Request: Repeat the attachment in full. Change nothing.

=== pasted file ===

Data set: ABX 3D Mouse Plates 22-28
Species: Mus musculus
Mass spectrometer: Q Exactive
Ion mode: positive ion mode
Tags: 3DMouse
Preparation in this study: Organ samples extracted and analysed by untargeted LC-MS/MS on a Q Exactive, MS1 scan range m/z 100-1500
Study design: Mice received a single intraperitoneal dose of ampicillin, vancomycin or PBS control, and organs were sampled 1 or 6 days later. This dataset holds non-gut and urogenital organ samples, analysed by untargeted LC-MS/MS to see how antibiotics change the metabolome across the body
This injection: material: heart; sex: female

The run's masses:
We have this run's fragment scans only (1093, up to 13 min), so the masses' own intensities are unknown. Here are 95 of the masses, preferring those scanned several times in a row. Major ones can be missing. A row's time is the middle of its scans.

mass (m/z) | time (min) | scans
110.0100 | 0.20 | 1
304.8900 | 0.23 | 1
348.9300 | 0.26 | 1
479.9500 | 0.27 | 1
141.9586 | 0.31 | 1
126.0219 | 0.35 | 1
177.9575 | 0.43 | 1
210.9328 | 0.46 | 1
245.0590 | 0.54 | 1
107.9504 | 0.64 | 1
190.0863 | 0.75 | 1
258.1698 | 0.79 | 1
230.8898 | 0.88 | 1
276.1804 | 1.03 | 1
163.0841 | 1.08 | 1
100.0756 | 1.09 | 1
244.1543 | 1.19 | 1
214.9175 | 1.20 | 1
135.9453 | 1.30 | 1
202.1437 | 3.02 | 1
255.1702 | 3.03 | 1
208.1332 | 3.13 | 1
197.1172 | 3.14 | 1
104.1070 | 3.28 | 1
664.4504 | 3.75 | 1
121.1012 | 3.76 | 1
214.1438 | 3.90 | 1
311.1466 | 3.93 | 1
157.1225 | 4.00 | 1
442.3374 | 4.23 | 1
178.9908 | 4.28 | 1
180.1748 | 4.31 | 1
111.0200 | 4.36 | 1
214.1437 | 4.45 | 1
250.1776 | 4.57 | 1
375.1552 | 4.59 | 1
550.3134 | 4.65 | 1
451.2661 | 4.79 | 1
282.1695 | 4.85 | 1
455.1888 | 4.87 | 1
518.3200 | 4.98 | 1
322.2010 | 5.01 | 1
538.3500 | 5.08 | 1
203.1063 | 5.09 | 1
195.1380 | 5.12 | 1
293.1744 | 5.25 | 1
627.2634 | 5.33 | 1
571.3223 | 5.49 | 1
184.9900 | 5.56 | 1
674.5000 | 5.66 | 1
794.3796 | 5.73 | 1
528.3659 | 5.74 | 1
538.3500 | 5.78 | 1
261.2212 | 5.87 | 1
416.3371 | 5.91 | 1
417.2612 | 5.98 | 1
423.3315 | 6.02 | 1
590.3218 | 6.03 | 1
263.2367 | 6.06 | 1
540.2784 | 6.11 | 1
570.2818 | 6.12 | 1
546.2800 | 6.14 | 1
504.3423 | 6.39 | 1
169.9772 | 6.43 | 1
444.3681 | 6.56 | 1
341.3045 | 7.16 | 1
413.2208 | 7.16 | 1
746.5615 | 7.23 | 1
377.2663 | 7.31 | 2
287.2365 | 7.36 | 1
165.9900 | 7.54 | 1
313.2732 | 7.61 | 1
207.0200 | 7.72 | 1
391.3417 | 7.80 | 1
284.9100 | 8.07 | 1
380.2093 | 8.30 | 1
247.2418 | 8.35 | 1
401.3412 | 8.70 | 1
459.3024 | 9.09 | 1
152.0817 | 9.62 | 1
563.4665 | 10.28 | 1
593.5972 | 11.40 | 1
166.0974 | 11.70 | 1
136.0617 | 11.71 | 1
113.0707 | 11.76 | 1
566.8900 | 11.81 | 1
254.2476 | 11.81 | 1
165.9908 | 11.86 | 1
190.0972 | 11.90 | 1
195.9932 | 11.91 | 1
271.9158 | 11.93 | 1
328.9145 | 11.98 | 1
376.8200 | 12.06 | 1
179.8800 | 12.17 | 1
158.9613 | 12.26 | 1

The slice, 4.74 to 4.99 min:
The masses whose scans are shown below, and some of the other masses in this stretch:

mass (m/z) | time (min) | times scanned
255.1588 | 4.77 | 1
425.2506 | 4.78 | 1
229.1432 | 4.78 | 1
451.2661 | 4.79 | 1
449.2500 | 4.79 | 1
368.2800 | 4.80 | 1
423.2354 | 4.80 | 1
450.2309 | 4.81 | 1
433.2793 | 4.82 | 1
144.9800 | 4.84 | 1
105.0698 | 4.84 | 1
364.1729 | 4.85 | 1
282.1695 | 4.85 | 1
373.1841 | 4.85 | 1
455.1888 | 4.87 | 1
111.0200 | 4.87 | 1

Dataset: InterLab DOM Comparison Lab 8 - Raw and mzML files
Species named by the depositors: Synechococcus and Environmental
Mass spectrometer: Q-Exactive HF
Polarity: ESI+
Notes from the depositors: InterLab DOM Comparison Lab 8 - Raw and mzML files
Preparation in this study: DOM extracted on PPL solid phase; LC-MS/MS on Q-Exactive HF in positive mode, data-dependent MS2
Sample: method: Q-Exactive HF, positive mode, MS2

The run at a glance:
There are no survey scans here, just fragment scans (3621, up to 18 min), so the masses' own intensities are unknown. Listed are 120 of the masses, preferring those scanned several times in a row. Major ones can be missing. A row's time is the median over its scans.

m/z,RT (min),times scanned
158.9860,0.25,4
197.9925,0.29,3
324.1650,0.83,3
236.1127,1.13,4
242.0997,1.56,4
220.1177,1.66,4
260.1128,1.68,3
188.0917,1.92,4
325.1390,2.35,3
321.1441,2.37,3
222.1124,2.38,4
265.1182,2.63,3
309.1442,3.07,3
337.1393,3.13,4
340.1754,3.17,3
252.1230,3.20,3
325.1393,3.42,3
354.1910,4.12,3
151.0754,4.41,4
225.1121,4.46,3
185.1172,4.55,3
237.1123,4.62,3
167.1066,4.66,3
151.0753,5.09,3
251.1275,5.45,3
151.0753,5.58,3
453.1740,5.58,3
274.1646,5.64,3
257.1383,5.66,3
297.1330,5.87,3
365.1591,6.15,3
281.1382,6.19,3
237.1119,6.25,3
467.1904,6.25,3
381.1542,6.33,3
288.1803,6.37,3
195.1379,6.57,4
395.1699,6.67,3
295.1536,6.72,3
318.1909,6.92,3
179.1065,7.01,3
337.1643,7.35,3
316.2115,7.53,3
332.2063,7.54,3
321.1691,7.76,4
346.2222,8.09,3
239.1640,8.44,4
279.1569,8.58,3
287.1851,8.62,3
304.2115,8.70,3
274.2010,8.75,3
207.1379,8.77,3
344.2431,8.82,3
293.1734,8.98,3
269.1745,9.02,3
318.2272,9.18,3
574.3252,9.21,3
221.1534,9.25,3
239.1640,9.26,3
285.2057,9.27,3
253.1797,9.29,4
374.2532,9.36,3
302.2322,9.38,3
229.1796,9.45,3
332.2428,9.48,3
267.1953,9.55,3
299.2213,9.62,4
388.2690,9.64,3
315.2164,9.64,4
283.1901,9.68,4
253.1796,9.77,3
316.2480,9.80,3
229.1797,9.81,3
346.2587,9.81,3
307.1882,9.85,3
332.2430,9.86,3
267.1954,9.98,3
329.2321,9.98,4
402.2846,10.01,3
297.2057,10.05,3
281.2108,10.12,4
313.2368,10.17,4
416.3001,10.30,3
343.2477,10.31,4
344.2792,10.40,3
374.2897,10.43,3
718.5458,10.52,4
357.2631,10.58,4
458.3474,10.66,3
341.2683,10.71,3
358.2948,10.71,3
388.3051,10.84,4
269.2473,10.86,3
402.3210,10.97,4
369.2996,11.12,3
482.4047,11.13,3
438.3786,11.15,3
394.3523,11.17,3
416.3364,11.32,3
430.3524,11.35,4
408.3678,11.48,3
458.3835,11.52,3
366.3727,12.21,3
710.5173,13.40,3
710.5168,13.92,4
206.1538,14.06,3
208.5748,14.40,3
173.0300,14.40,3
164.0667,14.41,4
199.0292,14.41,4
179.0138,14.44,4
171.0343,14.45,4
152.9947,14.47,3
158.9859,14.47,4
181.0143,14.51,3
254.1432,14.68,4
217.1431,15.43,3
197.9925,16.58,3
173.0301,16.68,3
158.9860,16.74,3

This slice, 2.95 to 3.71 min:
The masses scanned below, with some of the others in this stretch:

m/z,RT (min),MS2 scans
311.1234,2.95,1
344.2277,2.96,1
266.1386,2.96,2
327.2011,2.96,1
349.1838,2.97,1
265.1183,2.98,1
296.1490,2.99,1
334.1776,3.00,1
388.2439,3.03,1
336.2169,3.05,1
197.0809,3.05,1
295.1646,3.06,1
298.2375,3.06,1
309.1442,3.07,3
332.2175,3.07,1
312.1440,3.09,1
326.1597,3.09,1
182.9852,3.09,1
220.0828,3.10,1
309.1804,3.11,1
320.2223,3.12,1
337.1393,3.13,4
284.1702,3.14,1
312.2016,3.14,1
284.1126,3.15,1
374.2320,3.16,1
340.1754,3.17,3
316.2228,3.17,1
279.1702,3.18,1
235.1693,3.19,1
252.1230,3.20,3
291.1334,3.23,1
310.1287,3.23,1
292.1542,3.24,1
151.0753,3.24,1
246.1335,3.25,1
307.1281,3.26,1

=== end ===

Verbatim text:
Data set: ABX 3D Mouse Plates 22-28
Species: Mus musculus
Mass spectrometer: Q Exactive
Ion mode: positive ion mode
Tags: 3DMouse
Preparation in this study: Organ samples extracted and analysed by untargeted LC-MS/MS on a Q Exactive, MS1 scan range m/z 100-1500
Study design: Mice received a single intraperitoneal dose of ampicillin, vancomycin or PBS control, and organs were sampled 1 or 6 days later. This dataset holds non-gut and urogenital organ samples, analysed by untargeted LC-MS/MS to see how antibiotics change the metabolome across the body
This injection: material: heart; sex: female

The run's masses:
We have this run's fragment scans only (1093, up to 13 min), so the masses' own intensities are unknown. Here are 95 of the masses, preferring those scanned several times in a row. Major ones can be missing. A row's time is the middle of its scans.

mass (m/z) | time (min) | scans
110.0100 | 0.20 | 1
304.8900 | 0.23 | 1
348.9300 | 0.26 | 1
479.9500 | 0.27 | 1
141.9586 | 0.31 | 1
126.0219 | 0.35 | 1
177.9575 | 0.43 | 1
210.9328 | 0.46 | 1
245.0590 | 0.54 | 1
107.9504 | 0.64 | 1
190.0863 | 0.75 | 1
258.1698 | 0.79 | 1
230.8898 | 0.88 | 1
276.1804 | 1.03 | 1
163.0841 | 1.08 | 1
100.0756 | 1.09 | 1
244.1543 | 1.19 | 1
214.9175 | 1.20 | 1
135.9453 | 1.30 | 1
202.1437 | 3.02 | 1
255.1702 | 3.03 | 1
208.1332 | 3.13 | 1
197.1172 | 3.14 | 1
104.1070 | 3.28 | 1
664.4504 | 3.75 | 1
121.1012 | 3.76 | 1
214.1438 | 3.90 | 1
311.1466 | 3.93 | 1
157.1225 | 4.00 | 1
442.3374 | 4.23 | 1
178.9908 | 4.28 | 1
180.1748 | 4.31 | 1
111.0200 | 4.36 | 1
214.1437 | 4.45 | 1
250.1776 | 4.57 | 1
375.1552 | 4.59 | 1
550.3134 | 4.65 | 1
451.2661 | 4.79 | 1
282.1695 | 4.85 | 1
455.1888 | 4.87 | 1
518.3200 | 4.98 | 1
322.2010 | 5.01 | 1
538.3500 | 5.08 | 1
203.1063 | 5.09 | 1
195.1380 | 5.12 | 1
293.1744 | 5.25 | 1
627.2634 | 5.33 | 1
571.3223 | 5.49 | 1
184.9900 | 5.56 | 1
674.5000 | 5.66 | 1
794.3796 | 5.73 | 1
528.3659 | 5.74 | 1
538.3500 | 5.78 | 1
261.2212 | 5.87 | 1
416.3371 | 5.91 | 1
417.2612 | 5.98 | 1
423.3315 | 6.02 | 1
590.3218 | 6.03 | 1
263.2367 | 6.06 | 1
540.2784 | 6.11 | 1
570.2818 | 6.12 | 1
546.2800 | 6.14 | 1
504.3423 | 6.39 | 1
169.9772 | 6.43 | 1
444.3681 | 6.56 | 1
341.3045 | 7.16 | 1
413.2208 | 7.16 | 1
746.5615 | 7.23 | 1
377.2663 | 7.31 | 2
287.2365 | 7.36 | 1
165.9900 | 7.54 | 1
313.2732 | 7.61 | 1
207.0200 | 7.72 | 1
391.3417 | 7.80 | 1
284.9100 | 8.07 | 1
380.2093 | 8.30 | 1
247.2418 | 8.35 | 1
401.3412 | 8.70 | 1
459.3024 | 9.09 | 1
152.0817 | 9.62 | 1
563.4665 | 10.28 | 1
593.5972 | 11.40 | 1
166.0974 | 11.70 | 1
136.0617 | 11.71 | 1
113.0707 | 11.76 | 1
566.8900 | 11.81 | 1
254.2476 | 11.81 | 1
165.9908 | 11.86 | 1
190.0972 | 11.90 | 1
195.9932 | 11.91 | 1
271.9158 | 11.93 | 1
328.9145 | 11.98 | 1
376.8200 | 12.06 | 1
179.8800 | 12.17 | 1
158.9613 | 12.26 | 1

The slice, 4.74 to 4.99 min:
The masses whose scans are shown below, and some of the other masses in this stretch:

mass (m/z) | time (min) | times scanned
255.1588 | 4.77 | 1
425.2506 | 4.78 | 1
229.1432 | 4.78 | 1
451.2661 | 4.79 | 1
449.2500 | 4.79 | 1
368.2800 | 4.80 | 1
423.2354 | 4.80 | 1
450.2309 | 4.81 | 1
433.2793 | 4.82 | 1
144.9800 | 4.84 | 1
105.0698 | 4.84 | 1
364.1729 | 4.85 | 1
282.1695 | 4.85 | 1
373.1841 | 4.85 | 1
455.1888 | 4.87 | 1
111.0200 | 4.87 | 1

Dataset: InterLab DOM Comparison Lab 8 - Raw and mzML files
Species named by the depositors: Synechococcus and Environmental
Mass spectrometer: Q-Exactive HF
Polarity: ESI+
Notes from the depositors: InterLab DOM Comparison Lab 8 - Raw and mzML files
Preparation in this study: DOM extracted on PPL solid phase; LC-MS/MS on Q-Exactive HF in positive mode, data-dependent MS2
Sample: method: Q-Exactive HF, positive mode, MS2

The run at a glance:
There are no survey scans here, just fragment scans (3621, up to 18 min), so the masses' own intensities are unknown. Listed are 120 of the masses, preferring those scanned several times in a row. Major ones can be missing. A row's time is the median over its scans.

m/z,RT (min),times scanned
158.9860,0.25,4
197.9925,0.29,3
324.1650,0.83,3
236.1127,1.13,4
242.0997,1.56,4
220.1177,1.66,4
260.1128,1.68,3
188.0917,1.92,4
325.1390,2.35,3
321.1441,2.37,3
222.1124,2.38,4
265.1182,2.63,3
309.1442,3.07,3
337.1393,3.13,4
340.1754,3.17,3
252.1230,3.20,3
325.1393,3.42,3
354.1910,4.12,3
151.0754,4.41,4
225.1121,4.46,3
185.1172,4.55,3
237.1123,4.62,3
167.1066,4.66,3
151.0753,5.09,3
251.1275,5.45,3
151.0753,5.58,3
453.1740,5.58,3
274.1646,5.64,3
257.1383,5.66,3
297.1330,5.87,3
365.1591,6.15,3
281.1382,6.19,3
237.1119,6.25,3
467.1904,6.25,3
381.1542,6.33,3
288.1803,6.37,3
195.1379,6.57,4
395.1699,6.67,3
295.1536,6.72,3
318.1909,6.92,3
179.1065,7.01,3
337.1643,7.35,3
316.2115,7.53,3
332.2063,7.54,3
321.1691,7.76,4
346.2222,8.09,3
239.1640,8.44,4
279.1569,8.58,3
287.1851,8.62,3
304.2115,8.70,3
274.2010,8.75,3
207.1379,8.77,3
344.2431,8.82,3
293.1734,8.98,3
269.1745,9.02,3
318.2272,9.18,3
574.3252,9.21,3
221.1534,9.25,3
239.1640,9.26,3
285.2057,9.27,3
253.1797,9.29,4
374.2532,9.36,3
302.2322,9.38,3
229.1796,9.45,3
332.2428,9.48,3
267.1953,9.55,3
299.2213,9.62,4
388.2690,9.64,3
315.2164,9.64,4
283.1901,9.68,4
253.1796,9.77,3
316.2480,9.80,3
229.1797,9.81,3
346.2587,9.81,3
307.1882,9.85,3
332.2430,9.86,3
267.1954,9.98,3
329.2321,9.98,4
402.2846,10.01,3
297.2057,10.05,3
281.2108,10.12,4
313.2368,10.17,4
416.3001,10.30,3
343.2477,10.31,4
344.2792,10.40,3
374.2897,10.43,3
718.5458,10.52,4
357.2631,10.58,4
458.3474,10.66,3
341.2683,10.71,3
358.2948,10.71,3
388.3051,10.84,4
269.2473,10.86,3
402.3210,10.97,4
369.2996,11.12,3
482.4047,11.13,3
438.3786,11.15,3
394.3523,11.17,3
416.3364,11.32,3
430.3524,11.35,4
408.3678,11.48,3
458.3835,11.52,3
366.3727,12.21,3
710.5173,13.40,3
710.5168,13.92,4
206.1538,14.06,3
208.5748,14.40,3
173.0300,14.40,3
164.0667,14.41,4
199.0292,14.41,4
179.0138,14.44,4
171.0343,14.45,4
152.9947,14.47,3
158.9859,14.47,4
181.0143,14.51,3
254.1432,14.68,4
217.1431,15.43,3
197.9925,16.58,3
173.0301,16.68,3
158.9860,16.74,3

This slice, 2.95 to 3.71 min:
The masses scanned below, with some of the others in this stretch:

m/z,RT (min),MS2 scans
311.1234,2.95,1
344.2277,2.96,1
266.1386,2.96,2
327.2011,2.96,1
349.1838,2.97,1
265.1183,2.98,1
296.1490,2.99,1
334.1776,3.00,1
388.2439,3.03,1
336.2169,3.05,1
197.0809,3.05,1
295.1646,3.06,1
298.2375,3.06,1
309.1442,3.07,3
332.2175,3.07,1
312.1440,3.09,1
326.1597,3.09,1
182.9852,3.09,1
220.0828,3.10,1
309.1804,3.11,1
320.2223,3.12,1
337.1393,3.13,4
284.1702,3.14,1
312.2016,3.14,1
284.1126,3.15,1
374.2320,3.16,1
340.1754,3.17,3
316.2228,3.17,1
279.1702,3.18,1
235.1693,3.19,1
252.1230,3.20,3
291.1334,3.23,1
310.1287,3.23,1
292.1542,3.24,1
151.0753,3.24,1
246.1335,3.25,1
307.1281,3.26,1